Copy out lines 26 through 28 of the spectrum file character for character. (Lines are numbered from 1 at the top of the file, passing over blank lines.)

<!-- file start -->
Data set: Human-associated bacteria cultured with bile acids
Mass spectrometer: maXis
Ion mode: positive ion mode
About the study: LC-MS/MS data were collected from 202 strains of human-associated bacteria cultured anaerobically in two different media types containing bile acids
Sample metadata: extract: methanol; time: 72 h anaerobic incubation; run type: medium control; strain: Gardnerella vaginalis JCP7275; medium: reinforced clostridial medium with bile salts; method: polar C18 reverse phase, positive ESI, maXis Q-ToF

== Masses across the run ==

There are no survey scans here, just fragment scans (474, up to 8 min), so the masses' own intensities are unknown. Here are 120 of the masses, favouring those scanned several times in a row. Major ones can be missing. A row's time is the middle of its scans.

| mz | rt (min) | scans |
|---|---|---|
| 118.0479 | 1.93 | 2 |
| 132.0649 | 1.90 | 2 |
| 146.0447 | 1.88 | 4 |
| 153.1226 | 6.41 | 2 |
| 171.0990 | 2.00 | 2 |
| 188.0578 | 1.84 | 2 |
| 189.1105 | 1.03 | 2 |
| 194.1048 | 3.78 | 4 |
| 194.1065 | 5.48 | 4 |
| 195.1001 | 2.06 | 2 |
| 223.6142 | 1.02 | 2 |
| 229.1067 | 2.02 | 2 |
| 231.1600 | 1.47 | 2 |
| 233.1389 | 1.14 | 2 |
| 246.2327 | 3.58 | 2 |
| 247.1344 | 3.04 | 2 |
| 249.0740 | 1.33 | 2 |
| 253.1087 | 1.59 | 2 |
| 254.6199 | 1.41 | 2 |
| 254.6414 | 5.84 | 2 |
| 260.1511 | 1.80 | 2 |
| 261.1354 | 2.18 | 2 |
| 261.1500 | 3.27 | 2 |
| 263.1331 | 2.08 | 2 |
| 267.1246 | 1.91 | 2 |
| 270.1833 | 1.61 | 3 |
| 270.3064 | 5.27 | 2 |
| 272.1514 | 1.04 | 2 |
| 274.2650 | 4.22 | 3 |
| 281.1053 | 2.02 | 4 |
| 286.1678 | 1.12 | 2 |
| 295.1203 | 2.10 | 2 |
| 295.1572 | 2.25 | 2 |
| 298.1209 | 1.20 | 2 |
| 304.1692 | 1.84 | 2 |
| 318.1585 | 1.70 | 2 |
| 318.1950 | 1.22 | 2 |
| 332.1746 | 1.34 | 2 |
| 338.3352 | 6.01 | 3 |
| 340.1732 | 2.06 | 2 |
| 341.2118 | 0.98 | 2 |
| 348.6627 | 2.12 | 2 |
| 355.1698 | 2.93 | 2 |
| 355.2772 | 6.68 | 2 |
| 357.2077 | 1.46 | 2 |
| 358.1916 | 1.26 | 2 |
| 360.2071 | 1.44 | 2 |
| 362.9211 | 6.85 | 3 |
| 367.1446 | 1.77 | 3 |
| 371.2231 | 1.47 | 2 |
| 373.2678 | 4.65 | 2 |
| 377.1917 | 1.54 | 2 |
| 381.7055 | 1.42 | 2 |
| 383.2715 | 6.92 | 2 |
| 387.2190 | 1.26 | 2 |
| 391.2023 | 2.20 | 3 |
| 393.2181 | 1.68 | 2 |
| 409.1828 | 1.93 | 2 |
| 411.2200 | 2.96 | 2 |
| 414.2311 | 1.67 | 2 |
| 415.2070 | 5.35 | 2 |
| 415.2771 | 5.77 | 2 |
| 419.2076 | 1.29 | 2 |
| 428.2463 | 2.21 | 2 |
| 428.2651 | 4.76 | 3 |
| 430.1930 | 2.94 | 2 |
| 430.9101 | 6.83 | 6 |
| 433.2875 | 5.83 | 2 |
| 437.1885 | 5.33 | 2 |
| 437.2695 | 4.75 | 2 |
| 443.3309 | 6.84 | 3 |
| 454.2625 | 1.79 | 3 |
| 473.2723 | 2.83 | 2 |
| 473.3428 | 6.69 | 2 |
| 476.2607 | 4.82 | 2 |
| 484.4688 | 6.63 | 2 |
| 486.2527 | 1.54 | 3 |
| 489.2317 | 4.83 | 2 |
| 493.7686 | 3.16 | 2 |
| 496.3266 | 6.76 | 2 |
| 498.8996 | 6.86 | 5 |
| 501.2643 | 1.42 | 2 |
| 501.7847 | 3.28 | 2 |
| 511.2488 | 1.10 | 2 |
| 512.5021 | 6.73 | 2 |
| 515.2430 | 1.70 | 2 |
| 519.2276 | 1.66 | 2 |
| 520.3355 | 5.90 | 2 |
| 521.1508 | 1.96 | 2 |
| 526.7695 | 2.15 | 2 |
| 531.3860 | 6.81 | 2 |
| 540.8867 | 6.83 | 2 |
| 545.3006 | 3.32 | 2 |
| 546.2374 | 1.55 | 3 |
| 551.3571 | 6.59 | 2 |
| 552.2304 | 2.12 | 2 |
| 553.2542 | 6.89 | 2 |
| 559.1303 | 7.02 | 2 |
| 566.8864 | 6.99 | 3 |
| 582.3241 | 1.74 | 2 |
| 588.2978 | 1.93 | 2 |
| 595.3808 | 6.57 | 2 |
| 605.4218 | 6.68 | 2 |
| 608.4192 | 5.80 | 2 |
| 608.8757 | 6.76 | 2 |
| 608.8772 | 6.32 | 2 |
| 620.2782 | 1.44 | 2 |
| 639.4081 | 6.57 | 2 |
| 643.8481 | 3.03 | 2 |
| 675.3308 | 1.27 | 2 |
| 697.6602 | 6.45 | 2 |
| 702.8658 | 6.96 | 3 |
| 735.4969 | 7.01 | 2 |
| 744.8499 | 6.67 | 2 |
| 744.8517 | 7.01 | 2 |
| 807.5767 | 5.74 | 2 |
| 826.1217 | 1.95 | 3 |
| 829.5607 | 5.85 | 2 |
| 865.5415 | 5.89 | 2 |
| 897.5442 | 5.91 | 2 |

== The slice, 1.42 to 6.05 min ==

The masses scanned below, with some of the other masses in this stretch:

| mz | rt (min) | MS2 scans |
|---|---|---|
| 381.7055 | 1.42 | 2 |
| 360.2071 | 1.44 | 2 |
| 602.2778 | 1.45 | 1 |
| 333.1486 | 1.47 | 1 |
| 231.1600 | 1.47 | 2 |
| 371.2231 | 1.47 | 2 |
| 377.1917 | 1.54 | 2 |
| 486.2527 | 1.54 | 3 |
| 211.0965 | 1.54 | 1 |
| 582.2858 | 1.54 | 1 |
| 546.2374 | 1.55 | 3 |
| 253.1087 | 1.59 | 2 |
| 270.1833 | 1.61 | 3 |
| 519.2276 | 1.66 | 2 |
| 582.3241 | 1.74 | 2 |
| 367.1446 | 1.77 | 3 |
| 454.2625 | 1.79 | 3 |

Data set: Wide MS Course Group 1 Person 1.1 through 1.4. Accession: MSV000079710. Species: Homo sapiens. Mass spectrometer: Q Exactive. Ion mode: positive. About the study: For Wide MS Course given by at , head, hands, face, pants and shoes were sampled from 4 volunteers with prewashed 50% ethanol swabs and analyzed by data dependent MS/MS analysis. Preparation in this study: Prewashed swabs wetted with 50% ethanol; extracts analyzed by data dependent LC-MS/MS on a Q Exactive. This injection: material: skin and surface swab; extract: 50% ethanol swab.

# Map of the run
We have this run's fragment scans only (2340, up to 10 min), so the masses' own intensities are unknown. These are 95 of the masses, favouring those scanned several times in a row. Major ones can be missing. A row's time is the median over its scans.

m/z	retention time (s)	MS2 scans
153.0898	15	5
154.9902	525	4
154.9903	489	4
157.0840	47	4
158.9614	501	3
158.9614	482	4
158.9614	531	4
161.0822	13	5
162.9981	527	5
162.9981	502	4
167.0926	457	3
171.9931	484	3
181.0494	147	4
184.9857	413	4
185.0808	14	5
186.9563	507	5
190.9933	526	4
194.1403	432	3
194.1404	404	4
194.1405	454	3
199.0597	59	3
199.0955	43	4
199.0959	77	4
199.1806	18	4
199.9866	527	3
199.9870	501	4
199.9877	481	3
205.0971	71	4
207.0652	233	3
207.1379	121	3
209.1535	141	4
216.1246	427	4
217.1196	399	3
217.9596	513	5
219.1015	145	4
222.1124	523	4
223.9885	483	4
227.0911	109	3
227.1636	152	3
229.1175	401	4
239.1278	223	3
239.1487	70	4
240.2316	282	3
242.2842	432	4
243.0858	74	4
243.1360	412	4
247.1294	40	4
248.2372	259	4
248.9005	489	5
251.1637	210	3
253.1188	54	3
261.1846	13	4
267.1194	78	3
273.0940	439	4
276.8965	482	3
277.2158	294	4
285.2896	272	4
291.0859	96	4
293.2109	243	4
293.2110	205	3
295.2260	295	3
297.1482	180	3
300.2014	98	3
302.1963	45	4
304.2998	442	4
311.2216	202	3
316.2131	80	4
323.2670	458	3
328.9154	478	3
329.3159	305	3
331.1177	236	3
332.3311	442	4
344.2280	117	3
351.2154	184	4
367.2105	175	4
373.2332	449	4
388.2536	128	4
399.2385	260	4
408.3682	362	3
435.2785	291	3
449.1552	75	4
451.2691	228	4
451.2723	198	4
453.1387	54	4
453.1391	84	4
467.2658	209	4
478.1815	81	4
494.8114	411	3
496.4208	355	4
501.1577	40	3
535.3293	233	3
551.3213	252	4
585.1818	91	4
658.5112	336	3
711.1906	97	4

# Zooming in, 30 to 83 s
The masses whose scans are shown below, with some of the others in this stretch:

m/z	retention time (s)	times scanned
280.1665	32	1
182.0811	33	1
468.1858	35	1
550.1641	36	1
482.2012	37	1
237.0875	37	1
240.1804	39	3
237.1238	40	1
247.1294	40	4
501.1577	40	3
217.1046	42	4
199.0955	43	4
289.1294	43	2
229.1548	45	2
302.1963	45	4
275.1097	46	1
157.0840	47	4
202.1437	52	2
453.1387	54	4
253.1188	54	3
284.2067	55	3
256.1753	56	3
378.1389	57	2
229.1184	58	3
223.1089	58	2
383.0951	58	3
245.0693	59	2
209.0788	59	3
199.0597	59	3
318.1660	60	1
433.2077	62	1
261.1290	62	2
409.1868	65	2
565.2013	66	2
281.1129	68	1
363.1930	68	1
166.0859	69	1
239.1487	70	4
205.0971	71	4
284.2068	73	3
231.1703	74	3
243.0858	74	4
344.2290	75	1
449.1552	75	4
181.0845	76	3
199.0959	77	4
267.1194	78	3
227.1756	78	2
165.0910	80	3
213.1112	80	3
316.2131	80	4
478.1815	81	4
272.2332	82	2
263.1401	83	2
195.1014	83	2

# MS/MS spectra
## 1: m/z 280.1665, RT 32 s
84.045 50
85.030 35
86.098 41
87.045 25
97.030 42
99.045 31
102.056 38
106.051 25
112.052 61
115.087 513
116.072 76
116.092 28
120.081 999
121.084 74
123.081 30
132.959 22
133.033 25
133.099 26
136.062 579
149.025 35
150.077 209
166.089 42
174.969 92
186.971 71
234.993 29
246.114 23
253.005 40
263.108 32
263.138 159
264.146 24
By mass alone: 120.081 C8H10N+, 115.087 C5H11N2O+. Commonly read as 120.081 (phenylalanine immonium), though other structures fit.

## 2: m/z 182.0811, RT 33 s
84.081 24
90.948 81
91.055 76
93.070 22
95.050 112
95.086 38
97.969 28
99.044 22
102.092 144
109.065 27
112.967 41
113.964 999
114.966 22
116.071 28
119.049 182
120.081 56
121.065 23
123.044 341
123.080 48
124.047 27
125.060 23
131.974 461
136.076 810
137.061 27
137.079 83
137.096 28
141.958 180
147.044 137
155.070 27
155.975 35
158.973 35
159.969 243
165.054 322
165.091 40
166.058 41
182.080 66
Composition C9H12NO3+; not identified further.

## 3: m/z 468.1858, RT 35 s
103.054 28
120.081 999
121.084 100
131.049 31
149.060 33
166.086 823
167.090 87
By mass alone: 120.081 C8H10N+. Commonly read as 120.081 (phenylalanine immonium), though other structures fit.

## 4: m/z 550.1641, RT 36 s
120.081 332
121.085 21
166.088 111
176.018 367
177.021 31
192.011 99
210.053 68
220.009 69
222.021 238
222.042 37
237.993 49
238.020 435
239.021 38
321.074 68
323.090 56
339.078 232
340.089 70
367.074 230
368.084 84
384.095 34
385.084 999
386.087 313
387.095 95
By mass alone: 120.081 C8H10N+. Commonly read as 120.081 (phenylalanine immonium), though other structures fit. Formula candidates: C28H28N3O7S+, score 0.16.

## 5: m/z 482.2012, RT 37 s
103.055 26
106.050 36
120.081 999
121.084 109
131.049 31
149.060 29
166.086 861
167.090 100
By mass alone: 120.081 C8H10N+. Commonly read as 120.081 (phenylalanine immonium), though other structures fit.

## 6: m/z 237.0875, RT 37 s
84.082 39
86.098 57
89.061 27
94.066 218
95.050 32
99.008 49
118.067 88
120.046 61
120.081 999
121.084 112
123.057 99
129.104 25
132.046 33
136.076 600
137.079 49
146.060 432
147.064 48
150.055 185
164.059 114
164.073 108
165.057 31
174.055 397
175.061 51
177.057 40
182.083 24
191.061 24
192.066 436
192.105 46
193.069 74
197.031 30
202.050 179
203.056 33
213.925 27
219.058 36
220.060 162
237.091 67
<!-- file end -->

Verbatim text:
| 249.0740 | 1.33 | 2 |
| 253.1087 | 1.59 | 2 |
| 254.6199 | 1.41 | 2 |